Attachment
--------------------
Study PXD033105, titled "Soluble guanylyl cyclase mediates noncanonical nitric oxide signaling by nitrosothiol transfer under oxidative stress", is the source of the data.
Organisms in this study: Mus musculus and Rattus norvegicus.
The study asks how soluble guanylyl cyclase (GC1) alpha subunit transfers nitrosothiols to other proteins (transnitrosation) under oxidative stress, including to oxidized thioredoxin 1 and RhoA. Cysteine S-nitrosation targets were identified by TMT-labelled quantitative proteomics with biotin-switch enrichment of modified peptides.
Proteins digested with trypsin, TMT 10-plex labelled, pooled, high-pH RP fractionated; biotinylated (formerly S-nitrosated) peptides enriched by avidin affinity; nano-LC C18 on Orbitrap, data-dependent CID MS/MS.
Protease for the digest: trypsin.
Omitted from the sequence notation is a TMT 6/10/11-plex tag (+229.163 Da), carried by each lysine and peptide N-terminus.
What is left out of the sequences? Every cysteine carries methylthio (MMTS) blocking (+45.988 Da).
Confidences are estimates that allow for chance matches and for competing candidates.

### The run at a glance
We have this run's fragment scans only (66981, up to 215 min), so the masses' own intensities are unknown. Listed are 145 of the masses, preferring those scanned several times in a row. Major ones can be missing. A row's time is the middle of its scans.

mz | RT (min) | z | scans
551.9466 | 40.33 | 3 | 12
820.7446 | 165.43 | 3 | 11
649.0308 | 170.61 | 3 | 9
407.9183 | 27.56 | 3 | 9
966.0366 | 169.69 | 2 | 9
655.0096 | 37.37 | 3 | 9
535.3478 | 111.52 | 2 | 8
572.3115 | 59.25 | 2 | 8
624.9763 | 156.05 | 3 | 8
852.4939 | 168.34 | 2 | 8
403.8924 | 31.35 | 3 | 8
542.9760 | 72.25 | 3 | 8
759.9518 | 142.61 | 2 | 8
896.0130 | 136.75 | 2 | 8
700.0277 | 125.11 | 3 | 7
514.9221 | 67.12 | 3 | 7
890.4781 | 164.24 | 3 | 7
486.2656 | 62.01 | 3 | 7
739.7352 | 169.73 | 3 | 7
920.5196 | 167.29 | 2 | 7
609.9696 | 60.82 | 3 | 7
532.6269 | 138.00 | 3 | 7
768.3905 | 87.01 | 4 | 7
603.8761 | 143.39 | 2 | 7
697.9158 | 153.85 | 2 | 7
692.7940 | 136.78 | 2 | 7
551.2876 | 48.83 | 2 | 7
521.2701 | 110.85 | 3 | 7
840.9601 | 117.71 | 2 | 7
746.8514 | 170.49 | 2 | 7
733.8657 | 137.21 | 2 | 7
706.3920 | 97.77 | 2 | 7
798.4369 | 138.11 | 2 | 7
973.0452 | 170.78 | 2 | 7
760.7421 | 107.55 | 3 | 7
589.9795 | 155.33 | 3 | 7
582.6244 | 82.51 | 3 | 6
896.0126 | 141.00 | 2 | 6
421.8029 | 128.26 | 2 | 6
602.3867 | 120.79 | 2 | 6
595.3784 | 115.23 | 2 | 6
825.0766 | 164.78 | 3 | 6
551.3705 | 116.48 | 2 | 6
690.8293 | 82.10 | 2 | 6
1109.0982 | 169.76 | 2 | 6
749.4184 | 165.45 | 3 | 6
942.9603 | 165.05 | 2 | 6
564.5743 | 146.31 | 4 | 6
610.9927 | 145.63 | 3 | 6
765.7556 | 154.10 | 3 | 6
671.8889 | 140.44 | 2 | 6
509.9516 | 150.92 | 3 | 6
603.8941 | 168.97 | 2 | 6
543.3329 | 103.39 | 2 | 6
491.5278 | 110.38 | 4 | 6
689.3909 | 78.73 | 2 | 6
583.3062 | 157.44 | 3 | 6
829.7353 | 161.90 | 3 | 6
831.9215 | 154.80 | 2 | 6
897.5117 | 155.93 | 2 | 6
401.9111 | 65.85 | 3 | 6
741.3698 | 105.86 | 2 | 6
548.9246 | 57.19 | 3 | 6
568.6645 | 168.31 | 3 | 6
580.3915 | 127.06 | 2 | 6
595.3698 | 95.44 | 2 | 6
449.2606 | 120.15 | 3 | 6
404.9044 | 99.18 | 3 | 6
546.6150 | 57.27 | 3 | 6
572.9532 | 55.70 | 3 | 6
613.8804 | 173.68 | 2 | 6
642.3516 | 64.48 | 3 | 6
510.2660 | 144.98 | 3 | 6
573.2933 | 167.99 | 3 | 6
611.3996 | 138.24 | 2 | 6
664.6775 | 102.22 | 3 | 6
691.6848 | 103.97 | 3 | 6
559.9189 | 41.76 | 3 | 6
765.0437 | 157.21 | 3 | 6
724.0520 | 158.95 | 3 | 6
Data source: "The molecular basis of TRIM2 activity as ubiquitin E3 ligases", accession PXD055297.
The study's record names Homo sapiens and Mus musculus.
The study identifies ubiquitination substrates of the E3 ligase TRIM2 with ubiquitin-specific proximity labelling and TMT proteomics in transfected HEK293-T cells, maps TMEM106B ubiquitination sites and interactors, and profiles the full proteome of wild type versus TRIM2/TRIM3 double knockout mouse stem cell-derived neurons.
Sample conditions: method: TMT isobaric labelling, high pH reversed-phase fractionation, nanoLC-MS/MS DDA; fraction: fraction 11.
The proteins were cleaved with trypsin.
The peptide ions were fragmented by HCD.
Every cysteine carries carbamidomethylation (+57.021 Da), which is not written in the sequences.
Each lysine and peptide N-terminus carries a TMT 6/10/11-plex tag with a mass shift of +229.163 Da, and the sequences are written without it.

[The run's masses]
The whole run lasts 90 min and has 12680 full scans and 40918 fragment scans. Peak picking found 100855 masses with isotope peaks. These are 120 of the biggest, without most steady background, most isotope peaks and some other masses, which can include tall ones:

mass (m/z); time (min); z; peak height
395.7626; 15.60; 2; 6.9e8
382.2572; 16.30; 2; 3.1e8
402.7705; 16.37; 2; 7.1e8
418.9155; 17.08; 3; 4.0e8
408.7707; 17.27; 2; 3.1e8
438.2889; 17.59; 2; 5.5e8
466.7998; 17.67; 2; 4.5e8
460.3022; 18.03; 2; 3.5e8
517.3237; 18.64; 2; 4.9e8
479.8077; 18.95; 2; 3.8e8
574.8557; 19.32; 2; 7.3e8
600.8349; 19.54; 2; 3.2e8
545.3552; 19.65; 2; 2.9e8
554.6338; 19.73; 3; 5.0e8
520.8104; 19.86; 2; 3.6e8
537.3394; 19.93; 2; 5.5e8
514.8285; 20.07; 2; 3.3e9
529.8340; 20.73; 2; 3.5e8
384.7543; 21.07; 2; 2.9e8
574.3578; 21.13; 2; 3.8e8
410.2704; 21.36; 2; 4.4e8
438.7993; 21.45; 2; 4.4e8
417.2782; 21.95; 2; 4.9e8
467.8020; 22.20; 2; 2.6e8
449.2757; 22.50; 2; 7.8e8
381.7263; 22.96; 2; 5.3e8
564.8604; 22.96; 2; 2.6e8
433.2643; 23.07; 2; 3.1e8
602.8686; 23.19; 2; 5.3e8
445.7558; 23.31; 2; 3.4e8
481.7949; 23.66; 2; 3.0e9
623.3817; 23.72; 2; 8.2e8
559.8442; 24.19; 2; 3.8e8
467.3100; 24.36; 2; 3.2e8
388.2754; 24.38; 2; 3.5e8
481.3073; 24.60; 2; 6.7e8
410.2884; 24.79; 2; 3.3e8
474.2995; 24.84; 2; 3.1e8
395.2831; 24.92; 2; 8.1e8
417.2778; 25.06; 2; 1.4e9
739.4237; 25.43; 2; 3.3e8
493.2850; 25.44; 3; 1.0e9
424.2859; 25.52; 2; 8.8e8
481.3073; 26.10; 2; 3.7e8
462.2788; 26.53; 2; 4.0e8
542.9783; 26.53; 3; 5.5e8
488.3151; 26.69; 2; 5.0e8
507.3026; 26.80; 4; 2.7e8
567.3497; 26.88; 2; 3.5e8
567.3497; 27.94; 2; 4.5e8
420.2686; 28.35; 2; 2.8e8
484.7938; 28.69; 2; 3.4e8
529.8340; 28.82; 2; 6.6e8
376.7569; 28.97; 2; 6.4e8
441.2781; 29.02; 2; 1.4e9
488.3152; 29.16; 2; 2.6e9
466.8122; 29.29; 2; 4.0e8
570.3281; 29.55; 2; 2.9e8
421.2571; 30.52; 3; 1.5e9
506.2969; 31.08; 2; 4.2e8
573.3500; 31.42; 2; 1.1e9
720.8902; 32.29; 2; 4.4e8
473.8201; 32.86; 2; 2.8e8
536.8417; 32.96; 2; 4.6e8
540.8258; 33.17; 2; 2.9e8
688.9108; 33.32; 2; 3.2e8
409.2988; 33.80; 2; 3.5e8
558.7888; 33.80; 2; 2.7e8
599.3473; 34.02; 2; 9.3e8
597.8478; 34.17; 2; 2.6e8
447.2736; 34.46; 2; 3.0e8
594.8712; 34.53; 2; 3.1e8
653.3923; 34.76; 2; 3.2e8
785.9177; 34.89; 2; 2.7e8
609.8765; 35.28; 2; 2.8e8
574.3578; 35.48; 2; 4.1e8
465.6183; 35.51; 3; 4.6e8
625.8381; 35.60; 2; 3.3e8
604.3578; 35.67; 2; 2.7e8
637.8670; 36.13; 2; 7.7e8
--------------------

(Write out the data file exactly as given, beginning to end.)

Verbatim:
Study PXD033105, titled "Soluble guanylyl cyclase mediates noncanonical nitric oxide signaling by nitrosothiol transfer under oxidative stress", is the source of the data.
Organisms in this study: Mus musculus and Rattus norvegicus.
The study asks how soluble guanylyl cyclase (GC1) alpha subunit transfers nitrosothiols to other proteins (transnitrosation) under oxidative stress, including to oxidized thioredoxin 1 and RhoA. Cysteine S-nitrosation targets were identified by TMT-labelled quantitative proteomics with biotin-switch enrichment of modified peptides.
Proteins digested with trypsin, TMT 10-plex labelled, pooled, high-pH RP fractionated; biotinylated (formerly S-nitrosated) peptides enriched by avidin affinity; nano-LC C18 on Orbitrap, data-dependent CID MS/MS.
Protease for the digest: trypsin.
Omitted from the sequence notation is a TMT 6/10/11-plex tag (+229.163 Da), carried by each lysine and peptide N-terminus.
What is left out of the sequences? Every cysteine carries methylthio (MMTS) blocking (+45.988 Da).
Confidences are estimates that allow for chance matches and for competing candidates.

### The run at a glance
We have this run's fragment scans only (66981, up to 215 min), so the masses' own intensities are unknown. Listed are 145 of the masses, preferring those scanned several times in a row. Major ones can be missing. A row's time is the middle of its scans.

mz | RT (min) | z | scans
551.9466 | 40.33 | 3 | 12
820.7446 | 165.43 | 3 | 11
649.0308 | 170.61 | 3 | 9
407.9183 | 27.56 | 3 | 9
966.0366 | 169.69 | 2 | 9
655.0096 | 37.37 | 3 | 9
535.3478 | 111.52 | 2 | 8
572.3115 | 59.25 | 2 | 8
624.9763 | 156.05 | 3 | 8
852.4939 | 168.34 | 2 | 8
403.8924 | 31.35 | 3 | 8
542.9760 | 72.25 | 3 | 8
759.9518 | 142.61 | 2 | 8
896.0130 | 136.75 | 2 | 8
700.0277 | 125.11 | 3 | 7
514.9221 | 67.12 | 3 | 7
890.4781 | 164.24 | 3 | 7
486.2656 | 62.01 | 3 | 7
739.7352 | 169.73 | 3 | 7
920.5196 | 167.29 | 2 | 7
609.9696 | 60.82 | 3 | 7
532.6269 | 138.00 | 3 | 7
768.3905 | 87.01 | 4 | 7
603.8761 | 143.39 | 2 | 7
697.9158 | 153.85 | 2 | 7
692.7940 | 136.78 | 2 | 7
551.2876 | 48.83 | 2 | 7
521.2701 | 110.85 | 3 | 7
840.9601 | 117.71 | 2 | 7
746.8514 | 170.49 | 2 | 7
733.8657 | 137.21 | 2 | 7
706.3920 | 97.77 | 2 | 7
798.4369 | 138.11 | 2 | 7
973.0452 | 170.78 | 2 | 7
760.7421 | 107.55 | 3 | 7
589.9795 | 155.33 | 3 | 7
582.6244 | 82.51 | 3 | 6
896.0126 | 141.00 | 2 | 6
421.8029 | 128.26 | 2 | 6
602.3867 | 120.79 | 2 | 6
595.3784 | 115.23 | 2 | 6
825.0766 | 164.78 | 3 | 6
551.3705 | 116.48 | 2 | 6
690.8293 | 82.10 | 2 | 6
1109.0982 | 169.76 | 2 | 6
749.4184 | 165.45 | 3 | 6
942.9603 | 165.05 | 2 | 6
564.5743 | 146.31 | 4 | 6
610.9927 | 145.63 | 3 | 6
765.7556 | 154.10 | 3 | 6
671.8889 | 140.44 | 2 | 6
509.9516 | 150.92 | 3 | 6
603.8941 | 168.97 | 2 | 6
543.3329 | 103.39 | 2 | 6
491.5278 | 110.38 | 4 | 6
689.3909 | 78.73 | 2 | 6
583.3062 | 157.44 | 3 | 6
829.7353 | 161.90 | 3 | 6
831.9215 | 154.80 | 2 | 6
897.5117 | 155.93 | 2 | 6
401.9111 | 65.85 | 3 | 6
741.3698 | 105.86 | 2 | 6
548.9246 | 57.19 | 3 | 6
568.6645 | 168.31 | 3 | 6
580.3915 | 127.06 | 2 | 6
595.3698 | 95.44 | 2 | 6
449.2606 | 120.15 | 3 | 6
404.9044 | 99.18 | 3 | 6
546.6150 | 57.27 | 3 | 6
572.9532 | 55.70 | 3 | 6
613.8804 | 173.68 | 2 | 6
642.3516 | 64.48 | 3 | 6
510.2660 | 144.98 | 3 | 6
573.2933 | 167.99 | 3 | 6
611.3996 | 138.24 | 2 | 6
664.6775 | 102.22 | 3 | 6
691.6848 | 103.97 | 3 | 6
559.9189 | 41.76 | 3 | 6
765.0437 | 157.21 | 3 | 6
724.0520 | 158.95 | 3 | 6
Data source: "The molecular basis of TRIM2 activity as ubiquitin E3 ligases", accession PXD055297.
The study's record names Homo sapiens and Mus musculus.
The study identifies ubiquitination substrates of the E3 ligase TRIM2 with ubiquitin-specific proximity labelling and TMT proteomics in transfected HEK293-T cells, maps TMEM106B ubiquitination sites and interactors, and profiles the full proteome of wild type versus TRIM2/TRIM3 double knockout mouse stem cell-derived neurons.
Sample conditions: method: TMT isobaric labelling, high pH reversed-phase fractionation, nanoLC-MS/MS DDA; fraction: fraction 11.
The proteins were cleaved with trypsin.
The peptide ions were fragmented by HCD.
Every cysteine carries carbamidomethylation (+57.021 Da), which is not written in the sequences.
Each lysine and peptide N-terminus carries a TMT 6/10/11-plex tag with a mass shift of +229.163 Da, and the sequences are written without it.

[The run's masses]
The whole run lasts 90 min and has 12680 full scans and 40918 fragment scans. Peak picking found 100855 masses with isotope peaks. These are 120 of the biggest, without most steady background, most isotope peaks and some other masses, which can include tall ones:

mass (m/z); time (min); z; peak height
395.7626; 15.60; 2; 6.9e8
382.2572; 16.30; 2; 3.1e8
402.7705; 16.37; 2; 7.1e8
418.9155; 17.08; 3; 4.0e8
408.7707; 17.27; 2; 3.1e8
438.2889; 17.59; 2; 5.5e8
466.7998; 17.67; 2; 4.5e8
460.3022; 18.03; 2; 3.5e8
517.3237; 18.64; 2; 4.9e8
479.8077; 18.95; 2; 3.8e8
574.8557; 19.32; 2; 7.3e8
600.8349; 19.54; 2; 3.2e8
545.3552; 19.65; 2; 2.9e8
554.6338; 19.73; 3; 5.0e8
520.8104; 19.86; 2; 3.6e8
537.3394; 19.93; 2; 5.5e8
514.8285; 20.07; 2; 3.3e9
529.8340; 20.73; 2; 3.5e8
384.7543; 21.07; 2; 2.9e8
574.3578; 21.13; 2; 3.8e8
410.2704; 21.36; 2; 4.4e8
438.7993; 21.45; 2; 4.4e8
417.2782; 21.95; 2; 4.9e8
467.8020; 22.20; 2; 2.6e8
449.2757; 22.50; 2; 7.8e8
381.7263; 22.96; 2; 5.3e8
564.8604; 22.96; 2; 2.6e8
433.2643; 23.07; 2; 3.1e8
602.8686; 23.19; 2; 5.3e8
445.7558; 23.31; 2; 3.4e8
481.7949; 23.66; 2; 3.0e9
623.3817; 23.72; 2; 8.2e8
559.8442; 24.19; 2; 3.8e8
467.3100; 24.36; 2; 3.2e8
388.2754; 24.38; 2; 3.5e8
481.3073; 24.60; 2; 6.7e8
410.2884; 24.79; 2; 3.3e8
474.2995; 24.84; 2; 3.1e8
395.2831; 24.92; 2; 8.1e8
417.2778; 25.06; 2; 1.4e9
739.4237; 25.43; 2; 3.3e8
493.2850; 25.44; 3; 1.0e9
424.2859; 25.52; 2; 8.8e8
481.3073; 26.10; 2; 3.7e8
462.2788; 26.53; 2; 4.0e8
542.9783; 26.53; 3; 5.5e8
488.3151; 26.69; 2; 5.0e8
507.3026; 26.80; 4; 2.7e8
567.3497; 26.88; 2; 3.5e8
567.3497; 27.94; 2; 4.5e8
420.2686; 28.35; 2; 2.8e8
484.7938; 28.69; 2; 3.4e8
529.8340; 28.82; 2; 6.6e8
376.7569; 28.97; 2; 6.4e8
441.2781; 29.02; 2; 1.4e9
488.3152; 29.16; 2; 2.6e9
466.8122; 29.29; 2; 4.0e8
570.3281; 29.55; 2; 2.9e8
421.2571; 30.52; 3; 1.5e9
506.2969; 31.08; 2; 4.2e8
573.3500; 31.42; 2; 1.1e9
720.8902; 32.29; 2; 4.4e8
473.8201; 32.86; 2; 2.8e8
536.8417; 32.96; 2; 4.6e8
540.8258; 33.17; 2; 2.9e8
688.9108; 33.32; 2; 3.2e8
409.2988; 33.80; 2; 3.5e8
558.7888; 33.80; 2; 2.7e8
599.3473; 34.02; 2; 9.3e8
597.8478; 34.17; 2; 2.6e8
447.2736; 34.46; 2; 3.0e8
594.8712; 34.53; 2; 3.1e8
653.3923; 34.76; 2; 3.2e8
785.9177; 34.89; 2; 2.7e8
609.8765; 35.28; 2; 2.8e8
574.3578; 35.48; 2; 4.1e8
465.6183; 35.51; 3; 4.6e8
625.8381; 35.60; 2; 3.3e8
604.3578; 35.67; 2; 2.7e8
637.8670; 36.13; 2; 7.7e8